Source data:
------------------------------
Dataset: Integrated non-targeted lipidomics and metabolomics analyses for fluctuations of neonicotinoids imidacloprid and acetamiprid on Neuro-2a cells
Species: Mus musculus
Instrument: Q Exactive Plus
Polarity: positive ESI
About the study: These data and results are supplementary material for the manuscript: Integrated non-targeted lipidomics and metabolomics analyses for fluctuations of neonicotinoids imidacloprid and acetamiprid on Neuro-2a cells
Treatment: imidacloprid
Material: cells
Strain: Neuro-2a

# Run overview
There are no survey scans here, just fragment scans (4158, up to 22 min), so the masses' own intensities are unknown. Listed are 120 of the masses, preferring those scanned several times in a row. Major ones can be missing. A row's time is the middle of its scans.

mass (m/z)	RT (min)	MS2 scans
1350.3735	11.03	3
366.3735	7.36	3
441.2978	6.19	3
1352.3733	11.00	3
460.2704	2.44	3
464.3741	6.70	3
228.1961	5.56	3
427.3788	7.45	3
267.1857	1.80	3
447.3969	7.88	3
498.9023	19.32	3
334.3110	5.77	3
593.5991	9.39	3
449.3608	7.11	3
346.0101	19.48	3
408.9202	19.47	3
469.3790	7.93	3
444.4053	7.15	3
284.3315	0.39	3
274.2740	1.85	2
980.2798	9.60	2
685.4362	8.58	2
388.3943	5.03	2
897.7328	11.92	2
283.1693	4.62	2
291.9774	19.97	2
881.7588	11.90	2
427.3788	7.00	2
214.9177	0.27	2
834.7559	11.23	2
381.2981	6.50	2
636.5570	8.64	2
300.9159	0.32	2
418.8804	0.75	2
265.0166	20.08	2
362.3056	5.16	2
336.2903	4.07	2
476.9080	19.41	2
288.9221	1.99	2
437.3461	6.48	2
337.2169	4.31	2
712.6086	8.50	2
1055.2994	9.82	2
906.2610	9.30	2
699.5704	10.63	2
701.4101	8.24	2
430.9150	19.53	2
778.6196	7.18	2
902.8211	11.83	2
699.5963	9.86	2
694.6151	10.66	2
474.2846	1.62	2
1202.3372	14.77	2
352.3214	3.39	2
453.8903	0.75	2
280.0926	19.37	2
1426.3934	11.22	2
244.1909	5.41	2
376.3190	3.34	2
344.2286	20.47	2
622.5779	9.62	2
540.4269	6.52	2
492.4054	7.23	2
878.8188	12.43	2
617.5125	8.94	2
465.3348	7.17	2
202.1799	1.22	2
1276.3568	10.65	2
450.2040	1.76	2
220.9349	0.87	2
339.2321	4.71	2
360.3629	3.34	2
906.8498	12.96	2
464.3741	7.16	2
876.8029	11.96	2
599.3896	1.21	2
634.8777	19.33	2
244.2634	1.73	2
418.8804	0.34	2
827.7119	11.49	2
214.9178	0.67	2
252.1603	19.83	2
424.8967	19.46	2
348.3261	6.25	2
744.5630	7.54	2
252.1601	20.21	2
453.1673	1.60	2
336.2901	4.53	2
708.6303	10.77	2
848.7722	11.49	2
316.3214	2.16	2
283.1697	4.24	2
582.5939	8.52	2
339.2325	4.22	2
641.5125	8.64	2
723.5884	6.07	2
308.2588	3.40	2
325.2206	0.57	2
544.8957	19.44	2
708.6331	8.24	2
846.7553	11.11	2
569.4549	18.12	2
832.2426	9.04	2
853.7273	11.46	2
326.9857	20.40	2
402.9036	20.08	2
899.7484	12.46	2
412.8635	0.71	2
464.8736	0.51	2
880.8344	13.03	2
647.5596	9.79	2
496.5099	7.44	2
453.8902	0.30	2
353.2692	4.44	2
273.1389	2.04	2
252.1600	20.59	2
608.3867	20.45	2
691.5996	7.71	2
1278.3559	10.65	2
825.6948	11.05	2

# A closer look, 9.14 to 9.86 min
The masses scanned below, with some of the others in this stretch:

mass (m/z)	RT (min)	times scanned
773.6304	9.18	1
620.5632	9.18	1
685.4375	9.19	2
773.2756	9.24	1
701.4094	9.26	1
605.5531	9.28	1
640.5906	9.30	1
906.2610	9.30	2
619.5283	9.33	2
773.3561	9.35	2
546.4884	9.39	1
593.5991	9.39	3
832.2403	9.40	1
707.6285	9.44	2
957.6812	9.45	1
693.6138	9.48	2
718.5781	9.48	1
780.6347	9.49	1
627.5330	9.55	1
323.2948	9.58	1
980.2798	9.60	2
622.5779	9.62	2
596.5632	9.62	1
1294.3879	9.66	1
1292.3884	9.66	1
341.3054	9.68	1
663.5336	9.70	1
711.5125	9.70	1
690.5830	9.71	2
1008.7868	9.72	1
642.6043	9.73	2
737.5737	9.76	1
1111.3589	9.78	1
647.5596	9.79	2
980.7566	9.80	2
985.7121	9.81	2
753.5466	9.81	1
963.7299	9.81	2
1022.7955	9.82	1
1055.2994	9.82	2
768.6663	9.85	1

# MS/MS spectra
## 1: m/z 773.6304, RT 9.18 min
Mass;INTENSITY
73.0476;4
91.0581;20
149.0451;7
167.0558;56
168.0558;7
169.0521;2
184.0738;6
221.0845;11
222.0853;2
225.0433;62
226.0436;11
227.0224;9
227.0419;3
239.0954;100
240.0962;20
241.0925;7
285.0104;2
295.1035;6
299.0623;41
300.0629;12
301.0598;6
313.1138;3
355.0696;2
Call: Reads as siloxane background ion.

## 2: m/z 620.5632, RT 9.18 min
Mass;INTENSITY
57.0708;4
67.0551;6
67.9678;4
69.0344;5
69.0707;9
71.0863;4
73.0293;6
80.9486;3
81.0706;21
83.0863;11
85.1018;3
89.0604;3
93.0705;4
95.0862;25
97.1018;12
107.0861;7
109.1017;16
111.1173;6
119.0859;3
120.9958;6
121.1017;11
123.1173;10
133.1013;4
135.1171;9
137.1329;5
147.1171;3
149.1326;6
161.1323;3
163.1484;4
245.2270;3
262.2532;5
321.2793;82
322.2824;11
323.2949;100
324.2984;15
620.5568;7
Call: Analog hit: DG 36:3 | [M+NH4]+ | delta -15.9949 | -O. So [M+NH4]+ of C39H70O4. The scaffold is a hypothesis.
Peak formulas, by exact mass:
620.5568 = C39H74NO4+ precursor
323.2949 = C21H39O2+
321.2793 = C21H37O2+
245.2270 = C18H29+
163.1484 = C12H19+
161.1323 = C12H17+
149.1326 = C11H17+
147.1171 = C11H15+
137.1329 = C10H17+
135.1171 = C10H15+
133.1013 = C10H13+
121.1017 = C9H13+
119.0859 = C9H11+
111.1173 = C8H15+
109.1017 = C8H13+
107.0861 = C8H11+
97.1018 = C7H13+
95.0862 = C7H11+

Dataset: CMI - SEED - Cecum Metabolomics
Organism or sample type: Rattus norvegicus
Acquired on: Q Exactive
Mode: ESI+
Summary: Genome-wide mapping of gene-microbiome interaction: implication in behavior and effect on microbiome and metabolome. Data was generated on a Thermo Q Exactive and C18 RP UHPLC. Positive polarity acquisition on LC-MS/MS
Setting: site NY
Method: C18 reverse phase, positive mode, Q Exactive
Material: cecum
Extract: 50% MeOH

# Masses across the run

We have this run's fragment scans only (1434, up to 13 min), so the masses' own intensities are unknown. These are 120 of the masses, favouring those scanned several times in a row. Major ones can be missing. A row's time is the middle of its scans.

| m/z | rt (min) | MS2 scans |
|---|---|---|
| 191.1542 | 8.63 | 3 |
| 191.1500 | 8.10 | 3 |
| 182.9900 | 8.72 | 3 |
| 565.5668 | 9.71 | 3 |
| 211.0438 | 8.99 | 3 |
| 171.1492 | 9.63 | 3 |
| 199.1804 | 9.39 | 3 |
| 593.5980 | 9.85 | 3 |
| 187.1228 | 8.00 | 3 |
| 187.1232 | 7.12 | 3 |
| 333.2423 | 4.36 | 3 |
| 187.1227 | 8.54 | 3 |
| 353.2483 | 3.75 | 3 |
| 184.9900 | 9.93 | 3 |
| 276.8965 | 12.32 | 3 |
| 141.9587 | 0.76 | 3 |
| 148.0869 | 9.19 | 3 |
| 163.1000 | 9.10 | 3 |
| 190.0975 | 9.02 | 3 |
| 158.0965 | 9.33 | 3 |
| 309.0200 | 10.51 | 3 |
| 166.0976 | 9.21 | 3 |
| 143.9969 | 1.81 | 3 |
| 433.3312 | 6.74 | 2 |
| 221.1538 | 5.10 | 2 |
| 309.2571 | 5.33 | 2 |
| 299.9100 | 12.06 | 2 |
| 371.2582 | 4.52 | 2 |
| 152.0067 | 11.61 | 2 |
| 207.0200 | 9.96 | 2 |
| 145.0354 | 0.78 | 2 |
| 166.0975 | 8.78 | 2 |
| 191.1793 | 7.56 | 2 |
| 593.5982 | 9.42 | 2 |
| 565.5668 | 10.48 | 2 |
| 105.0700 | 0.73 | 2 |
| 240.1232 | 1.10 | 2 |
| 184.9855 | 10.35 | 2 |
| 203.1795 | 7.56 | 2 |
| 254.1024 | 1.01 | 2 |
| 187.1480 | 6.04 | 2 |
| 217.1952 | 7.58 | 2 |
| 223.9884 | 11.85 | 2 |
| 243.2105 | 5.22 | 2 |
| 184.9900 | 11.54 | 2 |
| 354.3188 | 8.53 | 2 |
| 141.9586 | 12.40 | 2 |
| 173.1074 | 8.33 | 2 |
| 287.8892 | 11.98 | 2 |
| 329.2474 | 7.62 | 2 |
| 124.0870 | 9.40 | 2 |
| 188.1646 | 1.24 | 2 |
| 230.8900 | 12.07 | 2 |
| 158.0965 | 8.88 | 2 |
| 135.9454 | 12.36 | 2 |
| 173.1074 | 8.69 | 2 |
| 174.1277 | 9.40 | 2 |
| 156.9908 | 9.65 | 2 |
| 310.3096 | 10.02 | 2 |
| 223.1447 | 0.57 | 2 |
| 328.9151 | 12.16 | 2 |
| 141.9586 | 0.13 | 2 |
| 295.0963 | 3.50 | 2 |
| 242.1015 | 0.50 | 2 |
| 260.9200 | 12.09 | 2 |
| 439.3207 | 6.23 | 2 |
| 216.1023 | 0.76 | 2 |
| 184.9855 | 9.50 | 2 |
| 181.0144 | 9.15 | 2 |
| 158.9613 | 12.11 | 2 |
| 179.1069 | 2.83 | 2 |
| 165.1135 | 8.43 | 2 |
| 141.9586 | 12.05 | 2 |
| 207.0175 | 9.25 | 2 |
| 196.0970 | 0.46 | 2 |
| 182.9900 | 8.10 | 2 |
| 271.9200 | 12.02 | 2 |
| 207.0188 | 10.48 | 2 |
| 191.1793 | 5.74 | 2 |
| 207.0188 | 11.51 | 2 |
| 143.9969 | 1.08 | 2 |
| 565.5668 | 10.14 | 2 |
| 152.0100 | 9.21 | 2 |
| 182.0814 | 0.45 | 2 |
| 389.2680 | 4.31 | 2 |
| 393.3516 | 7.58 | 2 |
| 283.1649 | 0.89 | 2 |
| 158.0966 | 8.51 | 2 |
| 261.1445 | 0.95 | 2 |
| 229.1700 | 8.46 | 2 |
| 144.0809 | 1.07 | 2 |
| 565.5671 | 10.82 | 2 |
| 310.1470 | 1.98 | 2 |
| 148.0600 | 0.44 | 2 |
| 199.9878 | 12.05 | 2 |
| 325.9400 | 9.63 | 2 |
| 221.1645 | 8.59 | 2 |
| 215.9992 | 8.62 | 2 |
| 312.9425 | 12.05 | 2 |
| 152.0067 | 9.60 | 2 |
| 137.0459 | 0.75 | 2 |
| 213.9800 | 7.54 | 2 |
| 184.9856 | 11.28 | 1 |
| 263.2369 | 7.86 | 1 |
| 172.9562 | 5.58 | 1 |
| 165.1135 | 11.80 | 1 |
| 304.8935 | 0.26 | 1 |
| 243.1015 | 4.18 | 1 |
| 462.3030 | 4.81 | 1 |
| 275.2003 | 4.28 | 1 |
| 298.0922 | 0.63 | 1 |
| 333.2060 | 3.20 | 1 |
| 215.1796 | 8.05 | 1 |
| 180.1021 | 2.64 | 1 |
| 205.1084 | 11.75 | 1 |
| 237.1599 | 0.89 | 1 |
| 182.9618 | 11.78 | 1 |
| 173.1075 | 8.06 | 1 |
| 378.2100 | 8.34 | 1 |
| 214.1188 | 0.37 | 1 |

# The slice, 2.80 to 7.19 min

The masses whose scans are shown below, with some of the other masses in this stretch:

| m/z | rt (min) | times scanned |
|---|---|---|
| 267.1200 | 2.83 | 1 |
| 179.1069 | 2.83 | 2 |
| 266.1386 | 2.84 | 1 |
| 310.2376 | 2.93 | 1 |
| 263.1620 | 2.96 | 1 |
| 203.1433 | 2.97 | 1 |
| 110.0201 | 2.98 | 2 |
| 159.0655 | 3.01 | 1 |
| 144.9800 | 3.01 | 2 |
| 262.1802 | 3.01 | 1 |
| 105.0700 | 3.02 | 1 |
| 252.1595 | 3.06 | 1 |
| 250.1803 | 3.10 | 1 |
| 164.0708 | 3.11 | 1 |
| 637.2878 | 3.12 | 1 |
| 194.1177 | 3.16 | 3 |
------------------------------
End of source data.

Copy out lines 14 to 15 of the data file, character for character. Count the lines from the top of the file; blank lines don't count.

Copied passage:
441.2978	6.19	3
1352.3733	11.00	3